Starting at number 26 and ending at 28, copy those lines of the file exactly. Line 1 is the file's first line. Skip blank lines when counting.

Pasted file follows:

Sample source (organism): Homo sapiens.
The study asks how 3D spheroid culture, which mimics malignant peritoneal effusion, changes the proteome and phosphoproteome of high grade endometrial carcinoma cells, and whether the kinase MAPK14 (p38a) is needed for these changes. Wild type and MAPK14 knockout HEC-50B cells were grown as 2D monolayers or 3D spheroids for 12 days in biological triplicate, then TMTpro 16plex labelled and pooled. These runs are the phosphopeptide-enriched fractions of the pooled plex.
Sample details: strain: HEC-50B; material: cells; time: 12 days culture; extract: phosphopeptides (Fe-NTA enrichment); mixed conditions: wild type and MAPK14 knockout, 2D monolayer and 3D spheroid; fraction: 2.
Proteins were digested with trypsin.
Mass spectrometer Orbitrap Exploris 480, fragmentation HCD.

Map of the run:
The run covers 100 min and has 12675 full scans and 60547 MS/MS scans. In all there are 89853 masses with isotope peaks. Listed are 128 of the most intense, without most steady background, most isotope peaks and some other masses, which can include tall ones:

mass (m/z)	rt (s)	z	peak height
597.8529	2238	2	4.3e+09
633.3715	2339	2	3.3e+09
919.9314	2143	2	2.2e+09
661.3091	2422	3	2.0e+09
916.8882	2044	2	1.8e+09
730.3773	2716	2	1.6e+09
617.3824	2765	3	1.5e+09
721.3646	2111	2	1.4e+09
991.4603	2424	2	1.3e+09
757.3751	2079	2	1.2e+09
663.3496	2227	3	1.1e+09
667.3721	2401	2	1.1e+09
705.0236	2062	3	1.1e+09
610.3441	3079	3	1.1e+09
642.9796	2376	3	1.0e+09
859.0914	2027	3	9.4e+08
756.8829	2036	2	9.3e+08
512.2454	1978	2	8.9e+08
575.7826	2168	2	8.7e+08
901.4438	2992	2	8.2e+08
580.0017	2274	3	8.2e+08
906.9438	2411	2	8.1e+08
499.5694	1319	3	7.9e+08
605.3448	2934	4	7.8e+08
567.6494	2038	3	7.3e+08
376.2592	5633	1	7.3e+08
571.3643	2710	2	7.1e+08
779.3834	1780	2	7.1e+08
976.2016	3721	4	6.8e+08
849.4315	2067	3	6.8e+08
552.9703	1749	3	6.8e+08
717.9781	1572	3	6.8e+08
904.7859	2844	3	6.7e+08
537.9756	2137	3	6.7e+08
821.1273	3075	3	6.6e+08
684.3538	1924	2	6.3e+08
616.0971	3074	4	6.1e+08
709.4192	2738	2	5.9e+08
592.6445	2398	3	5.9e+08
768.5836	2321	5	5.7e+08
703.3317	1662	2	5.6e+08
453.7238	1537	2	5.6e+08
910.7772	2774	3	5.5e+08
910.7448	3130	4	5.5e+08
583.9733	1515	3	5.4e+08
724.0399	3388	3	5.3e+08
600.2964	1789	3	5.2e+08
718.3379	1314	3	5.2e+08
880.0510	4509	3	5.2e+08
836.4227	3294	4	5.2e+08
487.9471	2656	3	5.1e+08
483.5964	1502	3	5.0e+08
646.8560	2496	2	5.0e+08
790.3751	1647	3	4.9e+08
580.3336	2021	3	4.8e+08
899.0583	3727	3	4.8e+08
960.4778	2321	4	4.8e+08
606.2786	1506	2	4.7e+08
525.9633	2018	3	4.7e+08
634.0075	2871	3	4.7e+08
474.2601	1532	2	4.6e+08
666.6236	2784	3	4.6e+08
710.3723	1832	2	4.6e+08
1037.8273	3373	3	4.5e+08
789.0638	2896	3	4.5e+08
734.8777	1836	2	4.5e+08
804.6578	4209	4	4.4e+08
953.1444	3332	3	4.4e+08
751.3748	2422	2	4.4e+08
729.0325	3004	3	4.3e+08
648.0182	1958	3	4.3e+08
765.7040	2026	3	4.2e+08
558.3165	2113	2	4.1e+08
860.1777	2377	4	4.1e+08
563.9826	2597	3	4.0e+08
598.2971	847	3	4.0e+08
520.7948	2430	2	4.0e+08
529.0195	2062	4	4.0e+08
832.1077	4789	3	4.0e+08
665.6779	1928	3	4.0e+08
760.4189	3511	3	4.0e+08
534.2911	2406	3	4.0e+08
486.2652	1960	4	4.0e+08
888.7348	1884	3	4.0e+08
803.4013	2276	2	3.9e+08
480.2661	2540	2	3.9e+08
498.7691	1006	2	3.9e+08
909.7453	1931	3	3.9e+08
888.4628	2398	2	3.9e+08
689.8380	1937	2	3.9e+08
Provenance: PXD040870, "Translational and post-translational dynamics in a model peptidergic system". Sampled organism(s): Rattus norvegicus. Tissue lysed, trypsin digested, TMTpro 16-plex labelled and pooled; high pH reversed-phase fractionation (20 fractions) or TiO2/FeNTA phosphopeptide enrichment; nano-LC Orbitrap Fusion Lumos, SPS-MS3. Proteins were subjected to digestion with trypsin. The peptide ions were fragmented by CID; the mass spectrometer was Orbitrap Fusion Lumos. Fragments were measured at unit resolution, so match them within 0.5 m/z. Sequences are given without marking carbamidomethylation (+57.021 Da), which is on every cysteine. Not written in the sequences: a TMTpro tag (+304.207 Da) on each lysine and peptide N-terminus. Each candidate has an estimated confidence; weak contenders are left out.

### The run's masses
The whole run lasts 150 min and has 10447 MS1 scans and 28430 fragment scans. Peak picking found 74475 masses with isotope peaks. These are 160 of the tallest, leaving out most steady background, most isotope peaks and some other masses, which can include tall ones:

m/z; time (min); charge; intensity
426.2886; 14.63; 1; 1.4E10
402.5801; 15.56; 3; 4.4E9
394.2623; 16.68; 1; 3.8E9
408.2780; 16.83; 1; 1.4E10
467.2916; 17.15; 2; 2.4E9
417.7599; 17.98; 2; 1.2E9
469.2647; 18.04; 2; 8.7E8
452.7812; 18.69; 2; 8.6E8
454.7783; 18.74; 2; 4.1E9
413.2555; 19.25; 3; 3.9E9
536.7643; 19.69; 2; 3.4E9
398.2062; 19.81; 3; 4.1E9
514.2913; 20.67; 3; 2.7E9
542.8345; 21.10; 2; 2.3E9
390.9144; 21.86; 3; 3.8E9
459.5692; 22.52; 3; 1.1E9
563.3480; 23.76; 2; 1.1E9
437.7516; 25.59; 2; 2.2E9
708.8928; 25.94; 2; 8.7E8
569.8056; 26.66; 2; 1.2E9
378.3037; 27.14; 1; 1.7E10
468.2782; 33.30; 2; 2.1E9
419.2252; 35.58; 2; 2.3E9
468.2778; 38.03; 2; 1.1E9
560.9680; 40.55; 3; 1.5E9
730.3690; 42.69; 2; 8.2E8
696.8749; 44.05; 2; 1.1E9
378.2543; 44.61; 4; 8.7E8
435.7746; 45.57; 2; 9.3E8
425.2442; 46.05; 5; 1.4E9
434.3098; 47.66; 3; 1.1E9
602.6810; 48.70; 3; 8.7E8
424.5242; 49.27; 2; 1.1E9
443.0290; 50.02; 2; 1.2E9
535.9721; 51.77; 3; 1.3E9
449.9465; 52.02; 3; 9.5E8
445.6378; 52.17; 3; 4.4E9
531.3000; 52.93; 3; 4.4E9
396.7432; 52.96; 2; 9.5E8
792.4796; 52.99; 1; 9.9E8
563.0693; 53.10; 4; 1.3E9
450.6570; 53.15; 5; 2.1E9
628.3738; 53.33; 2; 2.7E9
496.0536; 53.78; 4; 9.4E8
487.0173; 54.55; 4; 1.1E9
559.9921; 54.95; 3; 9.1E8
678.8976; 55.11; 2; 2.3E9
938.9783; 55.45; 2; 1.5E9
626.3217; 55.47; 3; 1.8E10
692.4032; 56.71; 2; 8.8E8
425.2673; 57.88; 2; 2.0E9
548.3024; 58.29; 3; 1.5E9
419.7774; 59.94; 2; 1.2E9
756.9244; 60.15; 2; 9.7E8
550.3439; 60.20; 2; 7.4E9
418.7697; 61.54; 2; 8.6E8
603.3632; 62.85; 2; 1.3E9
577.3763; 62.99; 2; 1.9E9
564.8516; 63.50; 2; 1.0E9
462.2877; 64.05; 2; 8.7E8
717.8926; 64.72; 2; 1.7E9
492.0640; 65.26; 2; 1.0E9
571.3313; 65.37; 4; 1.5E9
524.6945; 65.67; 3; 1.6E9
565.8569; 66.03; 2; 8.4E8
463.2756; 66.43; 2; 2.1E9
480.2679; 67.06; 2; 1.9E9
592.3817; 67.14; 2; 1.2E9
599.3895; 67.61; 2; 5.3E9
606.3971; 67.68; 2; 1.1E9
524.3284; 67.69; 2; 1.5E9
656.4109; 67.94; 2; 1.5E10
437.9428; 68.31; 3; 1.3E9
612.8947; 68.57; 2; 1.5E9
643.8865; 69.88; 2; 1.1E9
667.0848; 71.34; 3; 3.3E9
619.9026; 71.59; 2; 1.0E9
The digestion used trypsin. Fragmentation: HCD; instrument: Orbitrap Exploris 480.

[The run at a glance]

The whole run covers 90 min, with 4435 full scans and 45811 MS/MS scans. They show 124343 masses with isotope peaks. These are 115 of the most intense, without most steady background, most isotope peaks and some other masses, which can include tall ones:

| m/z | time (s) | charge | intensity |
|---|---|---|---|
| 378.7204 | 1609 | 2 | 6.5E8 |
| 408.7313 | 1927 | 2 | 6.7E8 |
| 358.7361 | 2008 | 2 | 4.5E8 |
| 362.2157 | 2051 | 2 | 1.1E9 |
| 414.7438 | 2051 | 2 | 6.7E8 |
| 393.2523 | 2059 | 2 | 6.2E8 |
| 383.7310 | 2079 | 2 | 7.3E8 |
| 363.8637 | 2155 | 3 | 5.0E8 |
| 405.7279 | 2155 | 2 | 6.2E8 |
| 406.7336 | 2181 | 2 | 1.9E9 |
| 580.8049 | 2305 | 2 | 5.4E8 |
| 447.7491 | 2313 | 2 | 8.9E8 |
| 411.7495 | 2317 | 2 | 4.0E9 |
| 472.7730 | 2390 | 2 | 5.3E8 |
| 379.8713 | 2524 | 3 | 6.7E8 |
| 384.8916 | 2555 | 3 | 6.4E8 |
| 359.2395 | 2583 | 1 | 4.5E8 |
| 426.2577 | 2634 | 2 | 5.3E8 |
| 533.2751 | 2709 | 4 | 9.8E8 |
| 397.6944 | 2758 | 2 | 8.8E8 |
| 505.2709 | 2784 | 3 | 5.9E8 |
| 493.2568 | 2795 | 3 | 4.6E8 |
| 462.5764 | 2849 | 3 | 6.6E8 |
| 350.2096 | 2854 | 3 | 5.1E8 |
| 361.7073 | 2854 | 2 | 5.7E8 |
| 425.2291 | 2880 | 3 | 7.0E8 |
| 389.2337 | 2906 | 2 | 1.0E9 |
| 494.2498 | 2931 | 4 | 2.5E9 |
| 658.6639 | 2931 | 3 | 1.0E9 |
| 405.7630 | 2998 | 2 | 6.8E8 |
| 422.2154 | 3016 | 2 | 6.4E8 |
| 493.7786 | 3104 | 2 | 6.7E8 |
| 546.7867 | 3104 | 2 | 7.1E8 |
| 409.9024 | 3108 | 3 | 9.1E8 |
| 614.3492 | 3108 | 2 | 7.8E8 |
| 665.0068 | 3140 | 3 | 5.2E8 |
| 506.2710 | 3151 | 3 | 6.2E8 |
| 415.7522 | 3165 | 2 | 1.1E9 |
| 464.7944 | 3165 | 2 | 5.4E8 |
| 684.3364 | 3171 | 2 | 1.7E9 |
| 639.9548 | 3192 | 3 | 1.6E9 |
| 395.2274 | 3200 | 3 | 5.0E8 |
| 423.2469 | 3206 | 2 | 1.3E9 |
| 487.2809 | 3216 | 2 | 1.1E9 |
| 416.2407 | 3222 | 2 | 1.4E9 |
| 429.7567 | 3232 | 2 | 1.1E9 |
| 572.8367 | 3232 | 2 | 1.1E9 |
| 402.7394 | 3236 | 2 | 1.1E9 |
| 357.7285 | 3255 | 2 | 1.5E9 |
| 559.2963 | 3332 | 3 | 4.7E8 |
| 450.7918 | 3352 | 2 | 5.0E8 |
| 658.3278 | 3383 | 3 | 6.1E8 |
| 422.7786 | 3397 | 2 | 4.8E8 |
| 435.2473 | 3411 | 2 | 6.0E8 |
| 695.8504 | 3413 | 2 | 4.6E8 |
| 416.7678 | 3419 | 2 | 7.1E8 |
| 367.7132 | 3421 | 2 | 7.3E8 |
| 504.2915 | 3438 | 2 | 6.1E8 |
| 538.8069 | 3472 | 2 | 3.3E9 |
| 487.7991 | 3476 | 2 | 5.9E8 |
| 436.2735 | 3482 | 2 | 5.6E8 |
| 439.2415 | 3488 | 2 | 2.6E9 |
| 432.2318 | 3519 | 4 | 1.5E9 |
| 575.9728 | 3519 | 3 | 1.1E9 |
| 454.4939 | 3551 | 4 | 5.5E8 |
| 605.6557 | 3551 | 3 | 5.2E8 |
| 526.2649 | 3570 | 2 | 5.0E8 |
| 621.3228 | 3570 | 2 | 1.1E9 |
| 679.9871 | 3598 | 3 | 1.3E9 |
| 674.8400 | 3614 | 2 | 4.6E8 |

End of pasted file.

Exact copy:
512.2454	1978	2	8.9e+08
575.7826	2168	2	8.7e+08
901.4438	2992	2	8.2e+08